Masood Alam Falahi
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Frank admission of caste among Muslims in North India
It is hazardous to review a book which has the ingredients and potentials of opening a pandora’s box. The book by Masood Alam Falahi falls under this category. To consider caste or social stratification in Muslim society is almost a taboo let alone study and follow its ramifications and impacts on society. The credit goes to Falahi to break this taboo and present this malady in all its crude nakedness. Although studies into the reasons for the persistence of Hindu caste structure, particularly among the middle and low caste converts to Islam were, studied in depth with uncertain results for the reason that the Muslim respondents refused to either admit such stratification or took defensive shelter behind Quranic injunctions. The concept of caste among the Indian Muslims with its attending disabilities and social stratification outside the Hindu fold is enigmatic and requires deeper studies. The book is very comprehensive and deals with the subject thoroughly which includes existence of this malady in the semitic religions in its rudiments.
TIPU’S GLORIOUS EXAMPLE
With the advent of Delhi Sultanate, the Muslim society as a state policy adopted the varna cult and thus evolved its own hierarchical caste system in terms of Ashraf, Ajlaf and Arzal which later consolidated into Syed, Sheikh, Mogul and Pathans.
Although in the beginning it was a pure artificial stratification conjured up in the courts of Sultanate for purposes of legitimisation which with the passage of time took roots and established itself as a reality. While the former two castes carry with it a pretentious claim the latter two connotes only their ethnic origin. Their respective ashrafiat ends there. The others were rubble and scum. What was most intriguing was the attitude of the historians of the time like Baruni to the present-day revered personalities like Sir Syed, ulemas of the stature of Moulana Ashraf Ali Thanavi and many others who not only condoned such practices but also practiced it.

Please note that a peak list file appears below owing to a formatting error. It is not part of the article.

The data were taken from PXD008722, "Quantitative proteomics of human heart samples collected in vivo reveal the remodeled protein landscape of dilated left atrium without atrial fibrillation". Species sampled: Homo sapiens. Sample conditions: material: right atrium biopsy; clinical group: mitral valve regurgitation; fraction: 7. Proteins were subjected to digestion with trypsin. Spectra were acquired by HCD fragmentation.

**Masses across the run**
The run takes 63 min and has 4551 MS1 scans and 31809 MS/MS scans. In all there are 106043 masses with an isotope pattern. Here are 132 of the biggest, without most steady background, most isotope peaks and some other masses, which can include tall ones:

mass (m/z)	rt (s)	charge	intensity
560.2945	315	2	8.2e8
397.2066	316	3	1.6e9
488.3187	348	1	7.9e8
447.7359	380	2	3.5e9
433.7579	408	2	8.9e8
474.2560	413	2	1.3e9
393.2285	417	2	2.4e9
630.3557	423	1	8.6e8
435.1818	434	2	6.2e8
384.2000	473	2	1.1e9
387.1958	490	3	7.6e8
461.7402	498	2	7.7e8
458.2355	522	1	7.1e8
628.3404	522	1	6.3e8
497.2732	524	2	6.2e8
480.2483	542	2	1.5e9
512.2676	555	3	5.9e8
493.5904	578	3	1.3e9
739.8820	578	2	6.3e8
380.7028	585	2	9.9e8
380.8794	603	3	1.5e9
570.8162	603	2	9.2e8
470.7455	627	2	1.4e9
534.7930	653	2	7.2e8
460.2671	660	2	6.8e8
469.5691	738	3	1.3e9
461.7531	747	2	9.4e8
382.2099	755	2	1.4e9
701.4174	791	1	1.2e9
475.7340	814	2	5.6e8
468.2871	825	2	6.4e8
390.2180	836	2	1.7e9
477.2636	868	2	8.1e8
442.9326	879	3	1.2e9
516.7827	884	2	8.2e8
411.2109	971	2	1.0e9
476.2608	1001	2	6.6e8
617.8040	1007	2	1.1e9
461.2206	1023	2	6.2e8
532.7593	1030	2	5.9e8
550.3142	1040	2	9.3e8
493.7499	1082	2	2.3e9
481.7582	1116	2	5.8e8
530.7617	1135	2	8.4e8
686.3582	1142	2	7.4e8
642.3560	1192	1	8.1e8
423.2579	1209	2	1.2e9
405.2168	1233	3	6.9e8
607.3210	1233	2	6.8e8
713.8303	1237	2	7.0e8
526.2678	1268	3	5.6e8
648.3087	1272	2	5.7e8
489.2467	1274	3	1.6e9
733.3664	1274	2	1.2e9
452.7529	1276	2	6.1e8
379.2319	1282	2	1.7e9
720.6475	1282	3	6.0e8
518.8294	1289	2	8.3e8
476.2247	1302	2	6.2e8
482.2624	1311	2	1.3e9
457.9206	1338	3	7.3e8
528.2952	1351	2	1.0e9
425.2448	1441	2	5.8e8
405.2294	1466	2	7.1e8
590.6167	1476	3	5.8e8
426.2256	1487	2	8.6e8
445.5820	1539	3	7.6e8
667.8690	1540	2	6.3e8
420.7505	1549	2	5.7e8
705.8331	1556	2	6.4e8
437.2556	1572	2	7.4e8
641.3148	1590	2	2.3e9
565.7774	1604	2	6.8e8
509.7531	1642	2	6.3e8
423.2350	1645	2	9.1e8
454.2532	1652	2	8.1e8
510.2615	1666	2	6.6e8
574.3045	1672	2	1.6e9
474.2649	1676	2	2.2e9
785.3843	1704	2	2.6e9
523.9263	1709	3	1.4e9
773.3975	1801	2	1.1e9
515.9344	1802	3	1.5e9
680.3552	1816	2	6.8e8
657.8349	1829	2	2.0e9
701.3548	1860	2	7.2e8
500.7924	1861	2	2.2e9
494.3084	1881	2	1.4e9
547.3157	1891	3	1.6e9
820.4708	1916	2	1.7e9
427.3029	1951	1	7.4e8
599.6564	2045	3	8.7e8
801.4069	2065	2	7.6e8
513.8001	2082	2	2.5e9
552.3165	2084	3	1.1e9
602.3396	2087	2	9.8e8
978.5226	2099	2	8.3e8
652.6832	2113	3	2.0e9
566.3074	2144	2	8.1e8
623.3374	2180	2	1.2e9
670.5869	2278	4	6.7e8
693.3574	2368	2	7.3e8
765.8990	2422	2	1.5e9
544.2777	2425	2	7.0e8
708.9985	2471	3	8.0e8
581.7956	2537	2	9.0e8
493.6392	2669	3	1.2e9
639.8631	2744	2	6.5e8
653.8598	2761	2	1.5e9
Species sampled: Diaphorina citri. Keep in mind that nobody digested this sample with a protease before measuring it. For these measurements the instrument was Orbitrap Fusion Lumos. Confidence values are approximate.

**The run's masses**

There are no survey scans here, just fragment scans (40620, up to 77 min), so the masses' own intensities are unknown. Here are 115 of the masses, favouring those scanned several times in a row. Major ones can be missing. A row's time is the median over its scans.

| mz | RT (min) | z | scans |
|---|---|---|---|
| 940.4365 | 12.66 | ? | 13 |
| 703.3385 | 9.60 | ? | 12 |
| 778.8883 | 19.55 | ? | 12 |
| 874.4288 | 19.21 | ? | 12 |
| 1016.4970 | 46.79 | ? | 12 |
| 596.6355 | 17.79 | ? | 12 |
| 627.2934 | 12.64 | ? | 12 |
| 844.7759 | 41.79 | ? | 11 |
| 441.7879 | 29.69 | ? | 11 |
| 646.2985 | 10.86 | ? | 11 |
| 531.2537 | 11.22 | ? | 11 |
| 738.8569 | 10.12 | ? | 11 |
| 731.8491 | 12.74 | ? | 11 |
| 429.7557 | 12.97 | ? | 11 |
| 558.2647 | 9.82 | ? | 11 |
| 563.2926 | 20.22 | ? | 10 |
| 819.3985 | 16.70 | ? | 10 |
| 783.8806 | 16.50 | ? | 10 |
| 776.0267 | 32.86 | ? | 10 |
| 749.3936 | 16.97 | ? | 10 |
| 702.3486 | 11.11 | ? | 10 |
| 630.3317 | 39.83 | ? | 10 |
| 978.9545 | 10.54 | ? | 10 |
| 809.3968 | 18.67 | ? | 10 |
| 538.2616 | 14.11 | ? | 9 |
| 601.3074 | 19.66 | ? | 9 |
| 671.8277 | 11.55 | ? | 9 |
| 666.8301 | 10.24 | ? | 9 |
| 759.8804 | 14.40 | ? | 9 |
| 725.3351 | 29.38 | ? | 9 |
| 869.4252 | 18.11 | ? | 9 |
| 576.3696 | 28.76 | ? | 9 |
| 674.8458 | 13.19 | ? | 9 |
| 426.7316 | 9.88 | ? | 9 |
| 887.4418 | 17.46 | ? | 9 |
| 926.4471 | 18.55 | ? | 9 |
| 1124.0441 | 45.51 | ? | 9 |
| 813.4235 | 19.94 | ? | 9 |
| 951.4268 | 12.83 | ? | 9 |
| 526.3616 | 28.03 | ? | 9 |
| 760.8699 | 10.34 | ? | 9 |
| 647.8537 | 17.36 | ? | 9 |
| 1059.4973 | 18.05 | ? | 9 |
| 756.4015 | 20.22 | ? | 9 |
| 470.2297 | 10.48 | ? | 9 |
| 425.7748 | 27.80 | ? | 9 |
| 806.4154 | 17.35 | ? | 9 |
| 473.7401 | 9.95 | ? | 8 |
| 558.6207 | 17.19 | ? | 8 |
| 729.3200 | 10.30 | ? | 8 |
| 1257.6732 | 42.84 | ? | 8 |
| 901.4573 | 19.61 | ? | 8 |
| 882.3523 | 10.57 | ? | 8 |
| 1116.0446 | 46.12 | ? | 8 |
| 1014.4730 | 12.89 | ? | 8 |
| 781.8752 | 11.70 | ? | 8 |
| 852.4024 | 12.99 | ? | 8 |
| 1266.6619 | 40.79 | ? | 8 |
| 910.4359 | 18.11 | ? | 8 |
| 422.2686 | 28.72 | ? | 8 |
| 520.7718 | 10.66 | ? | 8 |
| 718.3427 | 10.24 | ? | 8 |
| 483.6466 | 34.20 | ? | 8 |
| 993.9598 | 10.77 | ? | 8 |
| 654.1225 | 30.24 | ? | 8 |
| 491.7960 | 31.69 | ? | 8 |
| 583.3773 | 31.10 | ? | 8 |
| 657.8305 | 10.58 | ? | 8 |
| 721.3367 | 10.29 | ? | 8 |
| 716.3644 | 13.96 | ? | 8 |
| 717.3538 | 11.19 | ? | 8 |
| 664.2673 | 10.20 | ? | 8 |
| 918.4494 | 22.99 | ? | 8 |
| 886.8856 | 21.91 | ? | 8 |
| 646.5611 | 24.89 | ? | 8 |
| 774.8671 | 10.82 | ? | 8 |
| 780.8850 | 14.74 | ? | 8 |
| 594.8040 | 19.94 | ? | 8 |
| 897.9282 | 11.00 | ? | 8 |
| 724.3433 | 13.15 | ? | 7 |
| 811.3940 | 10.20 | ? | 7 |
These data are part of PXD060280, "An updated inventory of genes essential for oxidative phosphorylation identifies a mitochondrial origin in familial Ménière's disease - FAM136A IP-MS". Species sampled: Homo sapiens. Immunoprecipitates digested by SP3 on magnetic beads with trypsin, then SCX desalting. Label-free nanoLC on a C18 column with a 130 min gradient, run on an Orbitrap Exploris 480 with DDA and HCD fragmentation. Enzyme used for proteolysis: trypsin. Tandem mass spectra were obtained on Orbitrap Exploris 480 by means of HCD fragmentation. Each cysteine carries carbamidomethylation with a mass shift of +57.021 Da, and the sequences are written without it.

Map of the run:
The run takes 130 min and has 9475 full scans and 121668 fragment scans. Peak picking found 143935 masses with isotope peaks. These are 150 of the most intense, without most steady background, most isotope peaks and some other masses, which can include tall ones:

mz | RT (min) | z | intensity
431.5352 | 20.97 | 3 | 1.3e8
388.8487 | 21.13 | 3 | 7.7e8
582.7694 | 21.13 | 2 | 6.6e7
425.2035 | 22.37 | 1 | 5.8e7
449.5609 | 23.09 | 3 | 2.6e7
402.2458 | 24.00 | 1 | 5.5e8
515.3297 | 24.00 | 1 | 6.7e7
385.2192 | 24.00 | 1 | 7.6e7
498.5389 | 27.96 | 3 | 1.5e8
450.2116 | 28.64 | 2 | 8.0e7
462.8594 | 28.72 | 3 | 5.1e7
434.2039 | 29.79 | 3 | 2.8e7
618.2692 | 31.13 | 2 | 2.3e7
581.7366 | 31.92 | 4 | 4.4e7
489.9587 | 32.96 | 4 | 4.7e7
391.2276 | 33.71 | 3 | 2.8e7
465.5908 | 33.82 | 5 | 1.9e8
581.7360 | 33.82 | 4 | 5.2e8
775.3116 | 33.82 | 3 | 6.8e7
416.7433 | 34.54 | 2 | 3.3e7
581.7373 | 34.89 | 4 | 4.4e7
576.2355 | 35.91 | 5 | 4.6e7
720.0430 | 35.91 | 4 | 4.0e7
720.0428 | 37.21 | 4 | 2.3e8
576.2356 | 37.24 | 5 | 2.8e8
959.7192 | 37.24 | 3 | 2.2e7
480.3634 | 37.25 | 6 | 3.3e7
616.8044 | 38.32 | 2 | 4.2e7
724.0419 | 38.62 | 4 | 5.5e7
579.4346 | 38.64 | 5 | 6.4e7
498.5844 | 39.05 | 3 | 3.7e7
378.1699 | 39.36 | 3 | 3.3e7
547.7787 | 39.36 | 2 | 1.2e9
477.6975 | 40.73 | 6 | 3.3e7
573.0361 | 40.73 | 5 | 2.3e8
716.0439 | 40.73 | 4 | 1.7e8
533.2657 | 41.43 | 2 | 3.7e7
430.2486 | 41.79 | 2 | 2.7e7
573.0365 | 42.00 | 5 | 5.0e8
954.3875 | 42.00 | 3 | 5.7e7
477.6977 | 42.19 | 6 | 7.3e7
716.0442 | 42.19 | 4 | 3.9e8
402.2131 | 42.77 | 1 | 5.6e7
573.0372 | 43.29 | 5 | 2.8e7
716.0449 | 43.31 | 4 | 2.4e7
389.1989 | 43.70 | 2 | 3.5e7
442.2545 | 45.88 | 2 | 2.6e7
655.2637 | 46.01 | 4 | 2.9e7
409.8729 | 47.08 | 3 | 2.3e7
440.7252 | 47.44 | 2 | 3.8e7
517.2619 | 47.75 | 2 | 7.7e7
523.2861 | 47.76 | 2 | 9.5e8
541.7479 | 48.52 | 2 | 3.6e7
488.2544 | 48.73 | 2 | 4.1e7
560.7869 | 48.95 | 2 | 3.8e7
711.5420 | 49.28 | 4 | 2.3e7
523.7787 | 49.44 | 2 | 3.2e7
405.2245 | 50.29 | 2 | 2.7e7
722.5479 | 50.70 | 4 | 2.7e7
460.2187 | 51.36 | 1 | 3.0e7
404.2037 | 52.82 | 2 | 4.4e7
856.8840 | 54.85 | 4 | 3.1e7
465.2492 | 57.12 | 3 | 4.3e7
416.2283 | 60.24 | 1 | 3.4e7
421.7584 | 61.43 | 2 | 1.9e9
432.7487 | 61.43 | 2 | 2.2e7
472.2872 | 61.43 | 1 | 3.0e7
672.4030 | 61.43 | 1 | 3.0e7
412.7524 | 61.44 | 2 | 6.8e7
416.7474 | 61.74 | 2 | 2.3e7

It was the immigrants from Islamic lands who had monopolised and constituted the superstructure of power with the pretentious claims of Ashraf and the sultanate retained and patronised this social hierarchy for reasons of state craft. The natural fall-out was the formation of a rubble class outside this group. This artificial grouping was a contingency of state craft.
Since then Muslims live in two worlds. One an egalitarian where all are equal, the other the substratum which transcends the egalitarian sphere —an ideal Islam and a compromised Islam.
But the redeeming feature was the South wherein by and large these practices failed to get the required patronisation from the courts of Sultans. As a matter of fact it fell to the lot of the great saint-king Tipu Sultan to break up this conjured up caste hierarchy. His Ahmadi Risala consisting of converts were given the honorific prefix and affix of Syed and Khan to their names and were settled in his garrison towns all over his domain. In his administration the locals were given precedence over the migrants and for which he had to pay for by his life itself.
The one disappointing feature of the book happen to be its concluding chapter which failed to look beyond the Muslim conglomerate. It failed to provide any blueprint of action to break the barriers of religious borders and join hands with identically placed parallel section of the downtrodden and havenots in other societies on a revolutionary platform. The book deserves to be translated in other Indian languages preferably in English.